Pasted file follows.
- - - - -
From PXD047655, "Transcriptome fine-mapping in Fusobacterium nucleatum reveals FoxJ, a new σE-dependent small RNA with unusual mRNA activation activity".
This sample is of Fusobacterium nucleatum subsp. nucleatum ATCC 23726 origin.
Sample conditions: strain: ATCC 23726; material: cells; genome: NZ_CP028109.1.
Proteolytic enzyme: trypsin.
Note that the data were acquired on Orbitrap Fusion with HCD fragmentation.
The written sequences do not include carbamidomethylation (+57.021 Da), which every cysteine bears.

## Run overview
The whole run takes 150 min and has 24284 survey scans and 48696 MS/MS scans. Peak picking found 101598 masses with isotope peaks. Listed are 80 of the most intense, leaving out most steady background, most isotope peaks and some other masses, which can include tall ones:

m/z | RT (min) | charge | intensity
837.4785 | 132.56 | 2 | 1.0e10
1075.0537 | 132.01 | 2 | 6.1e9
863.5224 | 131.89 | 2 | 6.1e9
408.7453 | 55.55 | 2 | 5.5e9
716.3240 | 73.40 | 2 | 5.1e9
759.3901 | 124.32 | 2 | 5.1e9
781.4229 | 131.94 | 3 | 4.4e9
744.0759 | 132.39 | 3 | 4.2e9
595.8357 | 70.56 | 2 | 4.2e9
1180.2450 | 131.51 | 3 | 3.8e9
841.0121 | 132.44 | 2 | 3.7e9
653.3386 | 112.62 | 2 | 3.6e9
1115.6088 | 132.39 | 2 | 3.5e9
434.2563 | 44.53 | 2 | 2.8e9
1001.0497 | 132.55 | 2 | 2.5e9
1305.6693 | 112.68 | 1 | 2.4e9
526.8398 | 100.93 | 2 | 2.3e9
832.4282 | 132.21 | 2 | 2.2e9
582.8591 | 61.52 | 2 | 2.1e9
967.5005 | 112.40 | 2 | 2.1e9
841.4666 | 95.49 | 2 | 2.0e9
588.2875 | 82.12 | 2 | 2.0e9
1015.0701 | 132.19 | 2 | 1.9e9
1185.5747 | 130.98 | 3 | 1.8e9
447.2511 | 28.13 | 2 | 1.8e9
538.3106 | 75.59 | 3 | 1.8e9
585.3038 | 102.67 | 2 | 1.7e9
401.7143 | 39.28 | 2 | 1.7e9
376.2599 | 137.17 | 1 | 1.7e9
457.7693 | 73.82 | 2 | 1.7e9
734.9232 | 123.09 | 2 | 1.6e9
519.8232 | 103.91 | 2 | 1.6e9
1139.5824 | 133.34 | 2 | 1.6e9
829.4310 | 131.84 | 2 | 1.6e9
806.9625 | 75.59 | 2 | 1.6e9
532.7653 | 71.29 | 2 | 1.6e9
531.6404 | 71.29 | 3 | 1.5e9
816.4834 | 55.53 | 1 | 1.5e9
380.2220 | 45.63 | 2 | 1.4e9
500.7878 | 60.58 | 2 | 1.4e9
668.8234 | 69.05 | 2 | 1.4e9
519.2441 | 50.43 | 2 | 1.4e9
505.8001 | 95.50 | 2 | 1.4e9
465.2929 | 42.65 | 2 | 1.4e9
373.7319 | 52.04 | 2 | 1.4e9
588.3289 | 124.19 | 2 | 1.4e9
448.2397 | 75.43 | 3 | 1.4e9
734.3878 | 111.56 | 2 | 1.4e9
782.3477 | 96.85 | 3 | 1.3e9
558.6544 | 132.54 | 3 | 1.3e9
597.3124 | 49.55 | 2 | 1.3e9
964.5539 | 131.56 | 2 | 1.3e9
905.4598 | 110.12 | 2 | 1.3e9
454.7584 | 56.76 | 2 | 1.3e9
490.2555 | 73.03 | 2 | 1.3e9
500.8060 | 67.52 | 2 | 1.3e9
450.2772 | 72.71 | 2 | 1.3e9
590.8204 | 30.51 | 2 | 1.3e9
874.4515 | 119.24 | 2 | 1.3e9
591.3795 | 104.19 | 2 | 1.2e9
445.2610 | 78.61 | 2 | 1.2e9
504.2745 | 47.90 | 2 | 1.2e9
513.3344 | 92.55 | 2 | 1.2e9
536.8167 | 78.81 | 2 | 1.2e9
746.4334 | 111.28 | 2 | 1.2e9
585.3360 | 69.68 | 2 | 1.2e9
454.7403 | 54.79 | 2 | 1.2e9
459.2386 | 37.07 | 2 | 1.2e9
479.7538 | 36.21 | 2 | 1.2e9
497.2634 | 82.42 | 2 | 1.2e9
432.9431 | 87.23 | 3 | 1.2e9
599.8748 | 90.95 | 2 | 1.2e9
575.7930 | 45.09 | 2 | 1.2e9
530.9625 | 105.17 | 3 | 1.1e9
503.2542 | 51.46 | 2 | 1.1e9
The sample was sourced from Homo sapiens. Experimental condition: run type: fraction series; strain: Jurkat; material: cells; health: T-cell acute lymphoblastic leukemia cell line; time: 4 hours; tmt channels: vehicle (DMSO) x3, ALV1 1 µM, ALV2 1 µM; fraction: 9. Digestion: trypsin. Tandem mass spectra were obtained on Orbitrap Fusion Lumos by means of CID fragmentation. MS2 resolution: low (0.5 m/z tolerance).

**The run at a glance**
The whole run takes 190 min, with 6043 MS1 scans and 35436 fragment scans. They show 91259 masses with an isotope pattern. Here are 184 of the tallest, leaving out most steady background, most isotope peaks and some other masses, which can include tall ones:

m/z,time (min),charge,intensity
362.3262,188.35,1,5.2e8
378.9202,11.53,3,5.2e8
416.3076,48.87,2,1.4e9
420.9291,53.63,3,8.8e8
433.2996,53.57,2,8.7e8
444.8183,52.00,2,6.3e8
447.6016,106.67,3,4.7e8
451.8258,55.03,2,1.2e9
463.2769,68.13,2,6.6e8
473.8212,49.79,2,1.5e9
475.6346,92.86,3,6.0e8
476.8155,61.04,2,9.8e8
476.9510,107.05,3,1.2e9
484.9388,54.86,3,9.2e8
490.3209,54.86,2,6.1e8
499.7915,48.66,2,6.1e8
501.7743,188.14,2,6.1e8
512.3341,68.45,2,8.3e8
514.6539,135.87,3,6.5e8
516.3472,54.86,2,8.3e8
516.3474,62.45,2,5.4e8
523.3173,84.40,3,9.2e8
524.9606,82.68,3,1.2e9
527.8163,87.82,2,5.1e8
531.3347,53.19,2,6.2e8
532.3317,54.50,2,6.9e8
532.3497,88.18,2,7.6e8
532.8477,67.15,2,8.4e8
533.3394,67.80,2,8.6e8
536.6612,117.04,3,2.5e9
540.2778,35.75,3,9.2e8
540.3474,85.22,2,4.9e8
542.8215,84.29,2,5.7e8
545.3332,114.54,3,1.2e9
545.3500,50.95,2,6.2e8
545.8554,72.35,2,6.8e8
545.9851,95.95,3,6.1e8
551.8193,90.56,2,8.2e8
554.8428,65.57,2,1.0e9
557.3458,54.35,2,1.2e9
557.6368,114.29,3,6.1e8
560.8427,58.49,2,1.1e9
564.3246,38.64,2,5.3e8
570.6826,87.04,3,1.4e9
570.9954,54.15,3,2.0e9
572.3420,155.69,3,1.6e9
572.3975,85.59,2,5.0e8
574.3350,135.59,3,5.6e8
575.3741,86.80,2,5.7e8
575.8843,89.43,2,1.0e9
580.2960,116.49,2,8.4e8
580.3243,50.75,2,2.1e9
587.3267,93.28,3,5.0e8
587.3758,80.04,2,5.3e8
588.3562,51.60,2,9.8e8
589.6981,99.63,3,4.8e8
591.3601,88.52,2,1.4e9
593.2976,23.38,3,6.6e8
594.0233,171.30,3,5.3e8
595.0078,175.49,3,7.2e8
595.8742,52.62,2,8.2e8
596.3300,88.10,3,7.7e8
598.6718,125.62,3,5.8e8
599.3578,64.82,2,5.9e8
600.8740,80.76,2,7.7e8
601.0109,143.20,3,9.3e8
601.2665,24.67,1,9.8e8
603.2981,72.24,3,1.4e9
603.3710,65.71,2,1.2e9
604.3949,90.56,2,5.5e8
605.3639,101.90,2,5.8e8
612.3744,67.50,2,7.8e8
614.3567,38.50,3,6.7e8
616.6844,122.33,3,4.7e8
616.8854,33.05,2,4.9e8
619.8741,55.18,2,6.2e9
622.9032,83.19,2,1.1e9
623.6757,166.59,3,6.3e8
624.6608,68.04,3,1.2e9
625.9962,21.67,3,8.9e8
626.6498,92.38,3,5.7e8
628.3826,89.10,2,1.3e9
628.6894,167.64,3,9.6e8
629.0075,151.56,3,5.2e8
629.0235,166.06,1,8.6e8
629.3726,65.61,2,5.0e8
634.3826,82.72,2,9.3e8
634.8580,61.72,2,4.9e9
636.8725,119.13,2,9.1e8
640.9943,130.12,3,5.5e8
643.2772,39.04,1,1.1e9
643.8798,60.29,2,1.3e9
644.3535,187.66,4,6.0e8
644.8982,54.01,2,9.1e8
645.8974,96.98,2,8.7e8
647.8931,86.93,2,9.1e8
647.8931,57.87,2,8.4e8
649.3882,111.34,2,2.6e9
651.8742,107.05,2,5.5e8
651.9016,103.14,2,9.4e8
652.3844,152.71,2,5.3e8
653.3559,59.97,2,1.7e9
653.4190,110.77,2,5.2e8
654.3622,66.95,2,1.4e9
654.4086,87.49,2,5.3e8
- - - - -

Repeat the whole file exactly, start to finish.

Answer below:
From PXD047655, "Transcriptome fine-mapping in Fusobacterium nucleatum reveals FoxJ, a new σE-dependent small RNA with unusual mRNA activation activity".
This sample is of Fusobacterium nucleatum subsp. nucleatum ATCC 23726 origin.
Sample conditions: strain: ATCC 23726; material: cells; genome: NZ_CP028109.1.
Proteolytic enzyme: trypsin.
Note that the data were acquired on Orbitrap Fusion with HCD fragmentation.
The written sequences do not include carbamidomethylation (+57.021 Da), which every cysteine bears.

## Run overview
The whole run takes 150 min and has 24284 survey scans and 48696 MS/MS scans. Peak picking found 101598 masses with isotope peaks. Listed are 80 of the most intense, leaving out most steady background, most isotope peaks and some other masses, which can include tall ones:

m/z | RT (min) | charge | intensity
837.4785 | 132.56 | 2 | 1.0e10
1075.0537 | 132.01 | 2 | 6.1e9
863.5224 | 131.89 | 2 | 6.1e9
408.7453 | 55.55 | 2 | 5.5e9
716.3240 | 73.40 | 2 | 5.1e9
759.3901 | 124.32 | 2 | 5.1e9
781.4229 | 131.94 | 3 | 4.4e9
744.0759 | 132.39 | 3 | 4.2e9
595.8357 | 70.56 | 2 | 4.2e9
1180.2450 | 131.51 | 3 | 3.8e9
841.0121 | 132.44 | 2 | 3.7e9
653.3386 | 112.62 | 2 | 3.6e9
1115.6088 | 132.39 | 2 | 3.5e9
434.2563 | 44.53 | 2 | 2.8e9
1001.0497 | 132.55 | 2 | 2.5e9
1305.6693 | 112.68 | 1 | 2.4e9
526.8398 | 100.93 | 2 | 2.3e9
832.4282 | 132.21 | 2 | 2.2e9
582.8591 | 61.52 | 2 | 2.1e9
967.5005 | 112.40 | 2 | 2.1e9
841.4666 | 95.49 | 2 | 2.0e9
588.2875 | 82.12 | 2 | 2.0e9
1015.0701 | 132.19 | 2 | 1.9e9
1185.5747 | 130.98 | 3 | 1.8e9
447.2511 | 28.13 | 2 | 1.8e9
538.3106 | 75.59 | 3 | 1.8e9
585.3038 | 102.67 | 2 | 1.7e9
401.7143 | 39.28 | 2 | 1.7e9
376.2599 | 137.17 | 1 | 1.7e9
457.7693 | 73.82 | 2 | 1.7e9
734.9232 | 123.09 | 2 | 1.6e9
519.8232 | 103.91 | 2 | 1.6e9
1139.5824 | 133.34 | 2 | 1.6e9
829.4310 | 131.84 | 2 | 1.6e9
806.9625 | 75.59 | 2 | 1.6e9
532.7653 | 71.29 | 2 | 1.6e9
531.6404 | 71.29 | 3 | 1.5e9
816.4834 | 55.53 | 1 | 1.5e9
380.2220 | 45.63 | 2 | 1.4e9
500.7878 | 60.58 | 2 | 1.4e9
668.8234 | 69.05 | 2 | 1.4e9
519.2441 | 50.43 | 2 | 1.4e9
505.8001 | 95.50 | 2 | 1.4e9
465.2929 | 42.65 | 2 | 1.4e9
373.7319 | 52.04 | 2 | 1.4e9
588.3289 | 124.19 | 2 | 1.4e9
448.2397 | 75.43 | 3 | 1.4e9
734.3878 | 111.56 | 2 | 1.4e9
782.3477 | 96.85 | 3 | 1.3e9
558.6544 | 132.54 | 3 | 1.3e9
597.3124 | 49.55 | 2 | 1.3e9
964.5539 | 131.56 | 2 | 1.3e9
905.4598 | 110.12 | 2 | 1.3e9
454.7584 | 56.76 | 2 | 1.3e9
490.2555 | 73.03 | 2 | 1.3e9
500.8060 | 67.52 | 2 | 1.3e9
450.2772 | 72.71 | 2 | 1.3e9
590.8204 | 30.51 | 2 | 1.3e9
874.4515 | 119.24 | 2 | 1.3e9
591.3795 | 104.19 | 2 | 1.2e9
445.2610 | 78.61 | 2 | 1.2e9
504.2745 | 47.90 | 2 | 1.2e9
513.3344 | 92.55 | 2 | 1.2e9
536.8167 | 78.81 | 2 | 1.2e9
746.4334 | 111.28 | 2 | 1.2e9
585.3360 | 69.68 | 2 | 1.2e9
454.7403 | 54.79 | 2 | 1.2e9
459.2386 | 37.07 | 2 | 1.2e9
479.7538 | 36.21 | 2 | 1.2e9
497.2634 | 82.42 | 2 | 1.2e9
432.9431 | 87.23 | 3 | 1.2e9
599.8748 | 90.95 | 2 | 1.2e9
575.7930 | 45.09 | 2 | 1.2e9
530.9625 | 105.17 | 3 | 1.1e9
503.2542 | 51.46 | 2 | 1.1e9
The sample was sourced from Homo sapiens. Experimental condition: run type: fraction series; strain: Jurkat; material: cells; health: T-cell acute lymphoblastic leukemia cell line; time: 4 hours; tmt channels: vehicle (DMSO) x3, ALV1 1 µM, ALV2 1 µM; fraction: 9. Digestion: trypsin. Tandem mass spectra were obtained on Orbitrap Fusion Lumos by means of CID fragmentation. MS2 resolution: low (0.5 m/z tolerance).

**The run at a glance**
The whole run takes 190 min, with 6043 MS1 scans and 35436 fragment scans. They show 91259 masses with an isotope pattern. Here are 184 of the tallest, leaving out most steady background, most isotope peaks and some other masses, which can include tall ones:

m/z,time (min),charge,intensity
362.3262,188.35,1,5.2e8
378.9202,11.53,3,5.2e8
416.3076,48.87,2,1.4e9
420.9291,53.63,3,8.8e8
433.2996,53.57,2,8.7e8
444.8183,52.00,2,6.3e8
447.6016,106.67,3,4.7e8
451.8258,55.03,2,1.2e9
463.2769,68.13,2,6.6e8
473.8212,49.79,2,1.5e9
475.6346,92.86,3,6.0e8
476.8155,61.04,2,9.8e8
476.9510,107.05,3,1.2e9
484.9388,54.86,3,9.2e8
490.3209,54.86,2,6.1e8
499.7915,48.66,2,6.1e8
501.7743,188.14,2,6.1e8
512.3341,68.45,2,8.3e8
514.6539,135.87,3,6.5e8
516.3472,54.86,2,8.3e8
516.3474,62.45,2,5.4e8
523.3173,84.40,3,9.2e8
524.9606,82.68,3,1.2e9
527.8163,87.82,2,5.1e8
531.3347,53.19,2,6.2e8
532.3317,54.50,2,6.9e8
532.3497,88.18,2,7.6e8
532.8477,67.15,2,8.4e8
533.3394,67.80,2,8.6e8
536.6612,117.04,3,2.5e9
540.2778,35.75,3,9.2e8
540.3474,85.22,2,4.9e8
542.8215,84.29,2,5.7e8
545.3332,114.54,3,1.2e9
545.3500,50.95,2,6.2e8
545.8554,72.35,2,6.8e8
545.9851,95.95,3,6.1e8
551.8193,90.56,2,8.2e8
554.8428,65.57,2,1.0e9
557.3458,54.35,2,1.2e9
557.6368,114.29,3,6.1e8
560.8427,58.49,2,1.1e9
564.3246,38.64,2,5.3e8
570.6826,87.04,3,1.4e9
570.9954,54.15,3,2.0e9
572.3420,155.69,3,1.6e9
572.3975,85.59,2,5.0e8
574.3350,135.59,3,5.6e8
575.3741,86.80,2,5.7e8
575.8843,89.43,2,1.0e9
580.2960,116.49,2,8.4e8
580.3243,50.75,2,2.1e9
587.3267,93.28,3,5.0e8
587.3758,80.04,2,5.3e8
588.3562,51.60,2,9.8e8
589.6981,99.63,3,4.8e8
591.3601,88.52,2,1.4e9
593.2976,23.38,3,6.6e8
594.0233,171.30,3,5.3e8
595.0078,175.49,3,7.2e8
595.8742,52.62,2,8.2e8
596.3300,88.10,3,7.7e8
598.6718,125.62,3,5.8e8
599.3578,64.82,2,5.9e8
600.8740,80.76,2,7.7e8
601.0109,143.20,3,9.3e8
601.2665,24.67,1,9.8e8
603.2981,72.24,3,1.4e9
603.3710,65.71,2,1.2e9
604.3949,90.56,2,5.5e8
605.3639,101.90,2,5.8e8
612.3744,67.50,2,7.8e8
614.3567,38.50,3,6.7e8
616.6844,122.33,3,4.7e8
616.8854,33.05,2,4.9e8
619.8741,55.18,2,6.2e9
622.9032,83.19,2,1.1e9
623.6757,166.59,3,6.3e8
624.6608,68.04,3,1.2e9
625.9962,21.67,3,8.9e8
626.6498,92.38,3,5.7e8
628.3826,89.10,2,1.3e9
628.6894,167.64,3,9.6e8
629.0075,151.56,3,5.2e8
629.0235,166.06,1,8.6e8
629.3726,65.61,2,5.0e8
634.3826,82.72,2,9.3e8
634.8580,61.72,2,4.9e9
636.8725,119.13,2,9.1e8
640.9943,130.12,3,5.5e8
643.2772,39.04,1,1.1e9
643.8798,60.29,2,1.3e9
644.3535,187.66,4,6.0e8
644.8982,54.01,2,9.1e8
645.8974,96.98,2,8.7e8
647.8931,86.93,2,9.1e8
647.8931,57.87,2,8.4e8
649.3882,111.34,2,2.6e9
651.8742,107.05,2,5.5e8
651.9016,103.14,2,9.4e8
652.3844,152.71,2,5.3e8
653.3559,59.97,2,1.7e9
653.4190,110.77,2,5.2e8
654.3622,66.95,2,1.4e9
654.4086,87.49,2,5.3e8